Friday, August 26, 2016

Section 311-A, Handwriting Samples, and Arrests

I was reading up the law on Section 311-A Cr.P.C. (inserted by way of an amendment in 2006) which empowers Magistrates to compel individuals to give handwriting samples. The provision is pretty straightforward and requires a Magistrate to decide whether it will be expedient for any investigation or proceeding to direct ay person (including an accused) to give a handwriting/signature specimen. What struck me was the proviso. It says that "no order shall be made under this section unless the person has at some time been arrested in connection with such investigation or proceeding." What relationship, I ask, does the fact of arrest have with a requirement of taking that person's handwriting/signature specimens?

The answer takes us through the unnecessarily long history of Section 311-A, which also serves as an advertisement for how lackadaisical statutory reforms in India can be. The Supreme Court in State of U.P. v. Ram Babu Misra [AIR 1980 SC 791] upheld the view that there was, at the time, no provision allowing Magistrates to compel persons to give handwriting/signature specimens. The Court noted that the only statutory authority for compelling specimens was present under Section 5 of the Identification of Prisoners Act, 1920 - and this was limited to measurements and photographs of persons. While dismissing the petitions filed by the State, the Court noted that "suitable legislation may be made on the analogy of Section 5 of the Identification of Prisoners Act, to provide for the investiture of magistrates with the power to issue directions to any person, including an accused person, to give specimen signatures and writings."  

I couldn't find any Bill appear in the immediate aftermath of this discussion (well, it was 1980 and other more important things were happening). The next landmark was the 154th Report of the Law Commission of India in 1996. Section 311-A was mentioned as part of a Code of Criminal Procedure (Amendment) Bill 1994 and the desirability of this provision was put up for discussion. Again, the provision was labelled as analogous to Section 5 of the Identification of Prisoners Act, 1920. Unfortunately, the form in which Section 311-A was present at that time is not uploaded, nor does any one of the responses in the Report's annexures discuss it. Ten years later, though, we had Section 311-A on the statute through the Code of Criminal Procedure (Amendment) Act, 2005. Its provisions are similar to the proposed changes discussed by the Law Commission in 1996, leading one to assume there were little changes to the final Section 311-A from the draft provision of ten years ago.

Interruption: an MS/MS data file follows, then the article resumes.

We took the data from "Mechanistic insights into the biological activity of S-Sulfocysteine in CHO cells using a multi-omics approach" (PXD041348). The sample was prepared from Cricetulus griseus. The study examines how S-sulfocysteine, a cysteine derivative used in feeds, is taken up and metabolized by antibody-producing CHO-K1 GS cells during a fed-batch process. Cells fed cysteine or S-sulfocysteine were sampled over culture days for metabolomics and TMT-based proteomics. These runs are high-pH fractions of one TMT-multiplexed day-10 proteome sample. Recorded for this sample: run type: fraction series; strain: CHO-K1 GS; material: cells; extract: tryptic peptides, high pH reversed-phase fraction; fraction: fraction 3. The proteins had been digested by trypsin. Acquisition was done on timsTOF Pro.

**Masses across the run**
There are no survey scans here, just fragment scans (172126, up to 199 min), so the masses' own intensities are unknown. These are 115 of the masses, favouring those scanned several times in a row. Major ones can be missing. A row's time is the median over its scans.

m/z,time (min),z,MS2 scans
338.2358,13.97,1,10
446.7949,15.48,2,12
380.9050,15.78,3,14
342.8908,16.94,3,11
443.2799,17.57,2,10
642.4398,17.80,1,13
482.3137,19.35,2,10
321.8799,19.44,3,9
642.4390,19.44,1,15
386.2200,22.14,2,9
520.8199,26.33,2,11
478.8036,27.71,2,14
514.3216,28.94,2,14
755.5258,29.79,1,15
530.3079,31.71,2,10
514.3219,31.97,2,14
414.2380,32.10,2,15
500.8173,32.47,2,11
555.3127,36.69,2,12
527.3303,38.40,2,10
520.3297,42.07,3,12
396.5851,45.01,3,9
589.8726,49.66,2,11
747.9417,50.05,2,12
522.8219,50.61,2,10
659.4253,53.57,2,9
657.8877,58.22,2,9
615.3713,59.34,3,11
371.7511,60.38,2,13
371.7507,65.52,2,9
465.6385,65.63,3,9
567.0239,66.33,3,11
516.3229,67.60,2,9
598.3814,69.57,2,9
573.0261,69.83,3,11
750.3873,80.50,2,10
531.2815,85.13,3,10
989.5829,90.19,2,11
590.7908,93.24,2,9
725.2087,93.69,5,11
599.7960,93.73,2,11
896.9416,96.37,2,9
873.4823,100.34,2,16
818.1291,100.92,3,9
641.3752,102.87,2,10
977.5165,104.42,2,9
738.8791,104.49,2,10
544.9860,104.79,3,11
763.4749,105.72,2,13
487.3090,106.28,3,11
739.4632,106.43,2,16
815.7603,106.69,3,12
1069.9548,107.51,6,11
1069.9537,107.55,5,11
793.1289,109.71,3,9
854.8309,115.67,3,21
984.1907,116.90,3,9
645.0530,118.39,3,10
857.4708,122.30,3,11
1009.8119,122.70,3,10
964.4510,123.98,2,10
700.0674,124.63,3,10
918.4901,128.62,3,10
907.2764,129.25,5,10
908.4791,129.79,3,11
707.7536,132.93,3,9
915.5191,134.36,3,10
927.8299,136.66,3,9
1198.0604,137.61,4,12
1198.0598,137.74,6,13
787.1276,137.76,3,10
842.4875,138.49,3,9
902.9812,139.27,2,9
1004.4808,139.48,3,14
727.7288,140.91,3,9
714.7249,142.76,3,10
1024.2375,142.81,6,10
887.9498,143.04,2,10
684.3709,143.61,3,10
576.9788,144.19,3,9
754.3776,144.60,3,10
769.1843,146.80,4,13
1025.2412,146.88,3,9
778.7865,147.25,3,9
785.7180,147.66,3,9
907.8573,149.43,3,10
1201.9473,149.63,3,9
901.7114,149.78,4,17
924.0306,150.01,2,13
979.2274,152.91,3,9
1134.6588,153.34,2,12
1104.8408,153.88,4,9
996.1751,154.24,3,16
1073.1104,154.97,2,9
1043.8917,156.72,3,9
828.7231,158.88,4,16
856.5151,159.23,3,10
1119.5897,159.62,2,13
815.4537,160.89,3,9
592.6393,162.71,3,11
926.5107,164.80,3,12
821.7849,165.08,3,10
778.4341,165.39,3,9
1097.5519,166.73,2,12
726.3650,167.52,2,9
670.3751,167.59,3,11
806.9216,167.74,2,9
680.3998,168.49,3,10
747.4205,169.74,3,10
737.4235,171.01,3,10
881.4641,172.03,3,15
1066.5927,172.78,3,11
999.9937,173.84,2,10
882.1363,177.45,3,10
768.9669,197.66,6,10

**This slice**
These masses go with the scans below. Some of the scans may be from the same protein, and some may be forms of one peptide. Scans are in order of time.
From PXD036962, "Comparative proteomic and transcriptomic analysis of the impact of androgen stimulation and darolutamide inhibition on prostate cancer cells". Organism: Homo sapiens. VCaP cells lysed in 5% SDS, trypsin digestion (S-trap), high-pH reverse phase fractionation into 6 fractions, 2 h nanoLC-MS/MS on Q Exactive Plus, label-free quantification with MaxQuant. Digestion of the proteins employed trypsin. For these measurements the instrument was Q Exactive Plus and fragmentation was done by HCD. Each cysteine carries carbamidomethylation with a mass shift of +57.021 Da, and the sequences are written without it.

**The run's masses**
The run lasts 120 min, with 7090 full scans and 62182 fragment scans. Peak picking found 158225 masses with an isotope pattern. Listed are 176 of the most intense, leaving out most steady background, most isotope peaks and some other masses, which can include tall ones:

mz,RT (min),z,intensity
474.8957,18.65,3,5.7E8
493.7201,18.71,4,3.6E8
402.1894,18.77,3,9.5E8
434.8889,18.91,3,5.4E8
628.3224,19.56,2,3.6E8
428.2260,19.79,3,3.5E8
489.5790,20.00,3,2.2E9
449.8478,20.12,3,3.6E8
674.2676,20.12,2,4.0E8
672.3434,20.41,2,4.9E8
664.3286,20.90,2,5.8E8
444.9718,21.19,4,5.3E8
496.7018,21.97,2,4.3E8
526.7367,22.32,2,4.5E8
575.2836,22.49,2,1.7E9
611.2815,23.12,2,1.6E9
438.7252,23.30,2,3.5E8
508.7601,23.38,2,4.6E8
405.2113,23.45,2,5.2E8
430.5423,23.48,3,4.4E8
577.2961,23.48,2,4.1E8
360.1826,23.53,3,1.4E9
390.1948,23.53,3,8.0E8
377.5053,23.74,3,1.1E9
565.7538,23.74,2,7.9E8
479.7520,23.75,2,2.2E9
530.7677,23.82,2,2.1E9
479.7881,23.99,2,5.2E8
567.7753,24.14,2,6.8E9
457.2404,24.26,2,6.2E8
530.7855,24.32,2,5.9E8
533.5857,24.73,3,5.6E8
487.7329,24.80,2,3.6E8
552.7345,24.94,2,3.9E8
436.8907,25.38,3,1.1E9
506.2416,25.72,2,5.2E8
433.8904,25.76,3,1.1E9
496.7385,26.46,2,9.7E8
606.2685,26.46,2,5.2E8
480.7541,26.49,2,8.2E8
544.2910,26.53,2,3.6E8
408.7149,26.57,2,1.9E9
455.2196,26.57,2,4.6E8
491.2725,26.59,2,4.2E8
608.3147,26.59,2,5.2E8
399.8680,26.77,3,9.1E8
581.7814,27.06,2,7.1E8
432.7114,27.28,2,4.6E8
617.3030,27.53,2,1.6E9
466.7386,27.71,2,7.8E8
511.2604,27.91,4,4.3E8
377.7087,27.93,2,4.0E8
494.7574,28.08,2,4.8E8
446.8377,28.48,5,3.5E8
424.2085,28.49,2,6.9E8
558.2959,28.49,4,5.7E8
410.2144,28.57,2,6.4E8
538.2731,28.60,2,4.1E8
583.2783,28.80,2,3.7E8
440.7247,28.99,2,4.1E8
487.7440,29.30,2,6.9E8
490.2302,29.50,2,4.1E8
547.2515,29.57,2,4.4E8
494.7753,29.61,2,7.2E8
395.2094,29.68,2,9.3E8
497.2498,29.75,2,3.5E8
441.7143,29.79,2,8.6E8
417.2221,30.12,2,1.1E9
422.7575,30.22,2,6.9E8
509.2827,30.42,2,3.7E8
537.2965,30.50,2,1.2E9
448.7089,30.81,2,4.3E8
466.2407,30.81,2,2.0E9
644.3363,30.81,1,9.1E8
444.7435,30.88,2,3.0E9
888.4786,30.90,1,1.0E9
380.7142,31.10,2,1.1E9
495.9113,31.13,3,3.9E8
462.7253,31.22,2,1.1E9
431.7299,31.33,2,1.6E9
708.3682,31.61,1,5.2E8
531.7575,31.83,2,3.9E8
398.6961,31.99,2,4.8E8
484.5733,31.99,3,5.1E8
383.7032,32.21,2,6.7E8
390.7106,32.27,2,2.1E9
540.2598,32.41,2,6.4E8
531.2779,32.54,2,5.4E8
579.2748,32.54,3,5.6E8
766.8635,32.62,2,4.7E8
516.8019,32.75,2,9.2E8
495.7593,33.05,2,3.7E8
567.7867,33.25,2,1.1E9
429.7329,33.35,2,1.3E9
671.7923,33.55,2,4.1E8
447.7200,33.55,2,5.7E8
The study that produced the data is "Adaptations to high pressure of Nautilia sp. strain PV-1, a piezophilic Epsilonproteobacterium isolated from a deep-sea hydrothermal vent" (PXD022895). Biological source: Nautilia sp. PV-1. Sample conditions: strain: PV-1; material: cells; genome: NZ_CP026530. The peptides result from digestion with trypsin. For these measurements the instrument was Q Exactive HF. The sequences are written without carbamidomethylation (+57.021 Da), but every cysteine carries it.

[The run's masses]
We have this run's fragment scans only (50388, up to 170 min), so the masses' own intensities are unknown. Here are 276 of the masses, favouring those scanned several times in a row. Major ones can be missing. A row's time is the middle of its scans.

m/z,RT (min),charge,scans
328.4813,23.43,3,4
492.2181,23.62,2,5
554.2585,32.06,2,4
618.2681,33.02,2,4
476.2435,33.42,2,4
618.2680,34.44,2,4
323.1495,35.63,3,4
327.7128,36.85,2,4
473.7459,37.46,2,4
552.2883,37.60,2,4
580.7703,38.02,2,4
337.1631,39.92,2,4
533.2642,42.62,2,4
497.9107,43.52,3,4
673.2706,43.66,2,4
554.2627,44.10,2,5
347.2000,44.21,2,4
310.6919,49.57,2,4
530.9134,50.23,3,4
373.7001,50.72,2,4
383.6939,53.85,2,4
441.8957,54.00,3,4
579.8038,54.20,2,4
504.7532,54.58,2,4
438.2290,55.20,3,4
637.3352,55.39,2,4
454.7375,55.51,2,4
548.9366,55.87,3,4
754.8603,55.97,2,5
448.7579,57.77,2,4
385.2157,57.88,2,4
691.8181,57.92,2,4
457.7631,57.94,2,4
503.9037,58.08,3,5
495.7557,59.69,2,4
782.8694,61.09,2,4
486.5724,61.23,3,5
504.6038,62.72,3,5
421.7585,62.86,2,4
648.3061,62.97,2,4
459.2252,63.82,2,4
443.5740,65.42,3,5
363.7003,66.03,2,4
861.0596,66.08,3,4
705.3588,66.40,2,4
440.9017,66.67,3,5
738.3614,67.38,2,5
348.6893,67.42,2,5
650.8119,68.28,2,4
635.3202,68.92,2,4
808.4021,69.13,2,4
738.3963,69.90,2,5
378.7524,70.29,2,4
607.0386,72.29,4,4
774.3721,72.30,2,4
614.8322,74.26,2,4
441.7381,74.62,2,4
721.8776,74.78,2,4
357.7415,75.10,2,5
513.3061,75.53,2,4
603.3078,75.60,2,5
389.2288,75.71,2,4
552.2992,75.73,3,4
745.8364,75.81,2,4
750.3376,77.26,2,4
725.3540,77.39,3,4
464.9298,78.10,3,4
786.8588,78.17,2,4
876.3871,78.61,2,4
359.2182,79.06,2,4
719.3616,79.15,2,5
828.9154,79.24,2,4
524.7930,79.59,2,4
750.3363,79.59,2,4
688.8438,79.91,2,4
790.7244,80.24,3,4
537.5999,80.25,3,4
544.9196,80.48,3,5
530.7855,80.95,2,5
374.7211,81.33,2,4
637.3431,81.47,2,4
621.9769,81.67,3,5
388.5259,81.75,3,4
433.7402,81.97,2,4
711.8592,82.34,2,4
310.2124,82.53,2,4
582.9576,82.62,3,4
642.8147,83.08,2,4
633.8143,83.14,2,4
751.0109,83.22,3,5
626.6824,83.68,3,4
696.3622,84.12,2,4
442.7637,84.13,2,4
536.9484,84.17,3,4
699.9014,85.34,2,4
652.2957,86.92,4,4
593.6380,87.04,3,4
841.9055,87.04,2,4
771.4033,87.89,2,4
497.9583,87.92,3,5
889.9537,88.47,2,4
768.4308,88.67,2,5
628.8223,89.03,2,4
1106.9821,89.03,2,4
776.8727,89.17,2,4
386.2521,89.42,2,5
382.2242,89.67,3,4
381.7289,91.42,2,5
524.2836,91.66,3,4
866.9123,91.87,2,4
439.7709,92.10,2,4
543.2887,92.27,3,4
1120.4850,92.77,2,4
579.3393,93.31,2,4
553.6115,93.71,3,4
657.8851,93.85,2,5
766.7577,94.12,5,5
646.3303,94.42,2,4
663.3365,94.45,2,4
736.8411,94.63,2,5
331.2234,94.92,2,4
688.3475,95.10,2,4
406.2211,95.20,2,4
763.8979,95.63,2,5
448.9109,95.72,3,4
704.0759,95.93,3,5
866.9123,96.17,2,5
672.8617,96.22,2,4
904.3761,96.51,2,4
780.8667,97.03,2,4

It seems the Legislature took the words of the Supreme Court too strongly when it suggested that Section 5 may be used as an analogy. A comparison of Section 311-A Cr.P.C. with Section 5 of the Identification of Prisoners Act, 1920 shows they are identical - barring the words "measurements or photograph" being replaced with "signature or handwriting". Section 5 reads:

"If a Magistrate is satisfied that, for the purposes of any investigation or proceeding under the Code of Criminal Procedure, 1898, it is expedient to direct any person to allow his measurements or photograph to be taken, he may make an order to the effect, and in that case the person to whom the order relates shall be produced or shall attend at the time and place specified in the order and shall allow his measurements or photograph to be taken, as the case may be, by a police officer:
...
Provided further, that no order shall be made under this section unless the person has at some time been arrested in connection with such investigation or such proceeding." 

The odd proviso concerning arrest in Section 311-A Cr.P.C. is clearly there just because it is also there in Section 5 of the Identification of Prisoners Act, 1920. Ten years have passed since Section 311-A came into force but no decision has yet discussed the rationale behind the proviso, if there is any. I argue there isn't any rationale. The proviso can either be seen as compelling unnecessary arrests even where the police does not want to arrest or it can be seen as empowering the police to threaten individuals with arrest. Of course, if the only grounds for arrest is taking of signatures the Magistrate is likely to grant bail immediately. But why on earth is that entire charade required in the first place! Incidentally, this also leads to one of my recurring themes of work. Would the fact of a person having been arrested only for taking his handwriting sample make her "accused of any offence" for the purposes of Article 20(3)?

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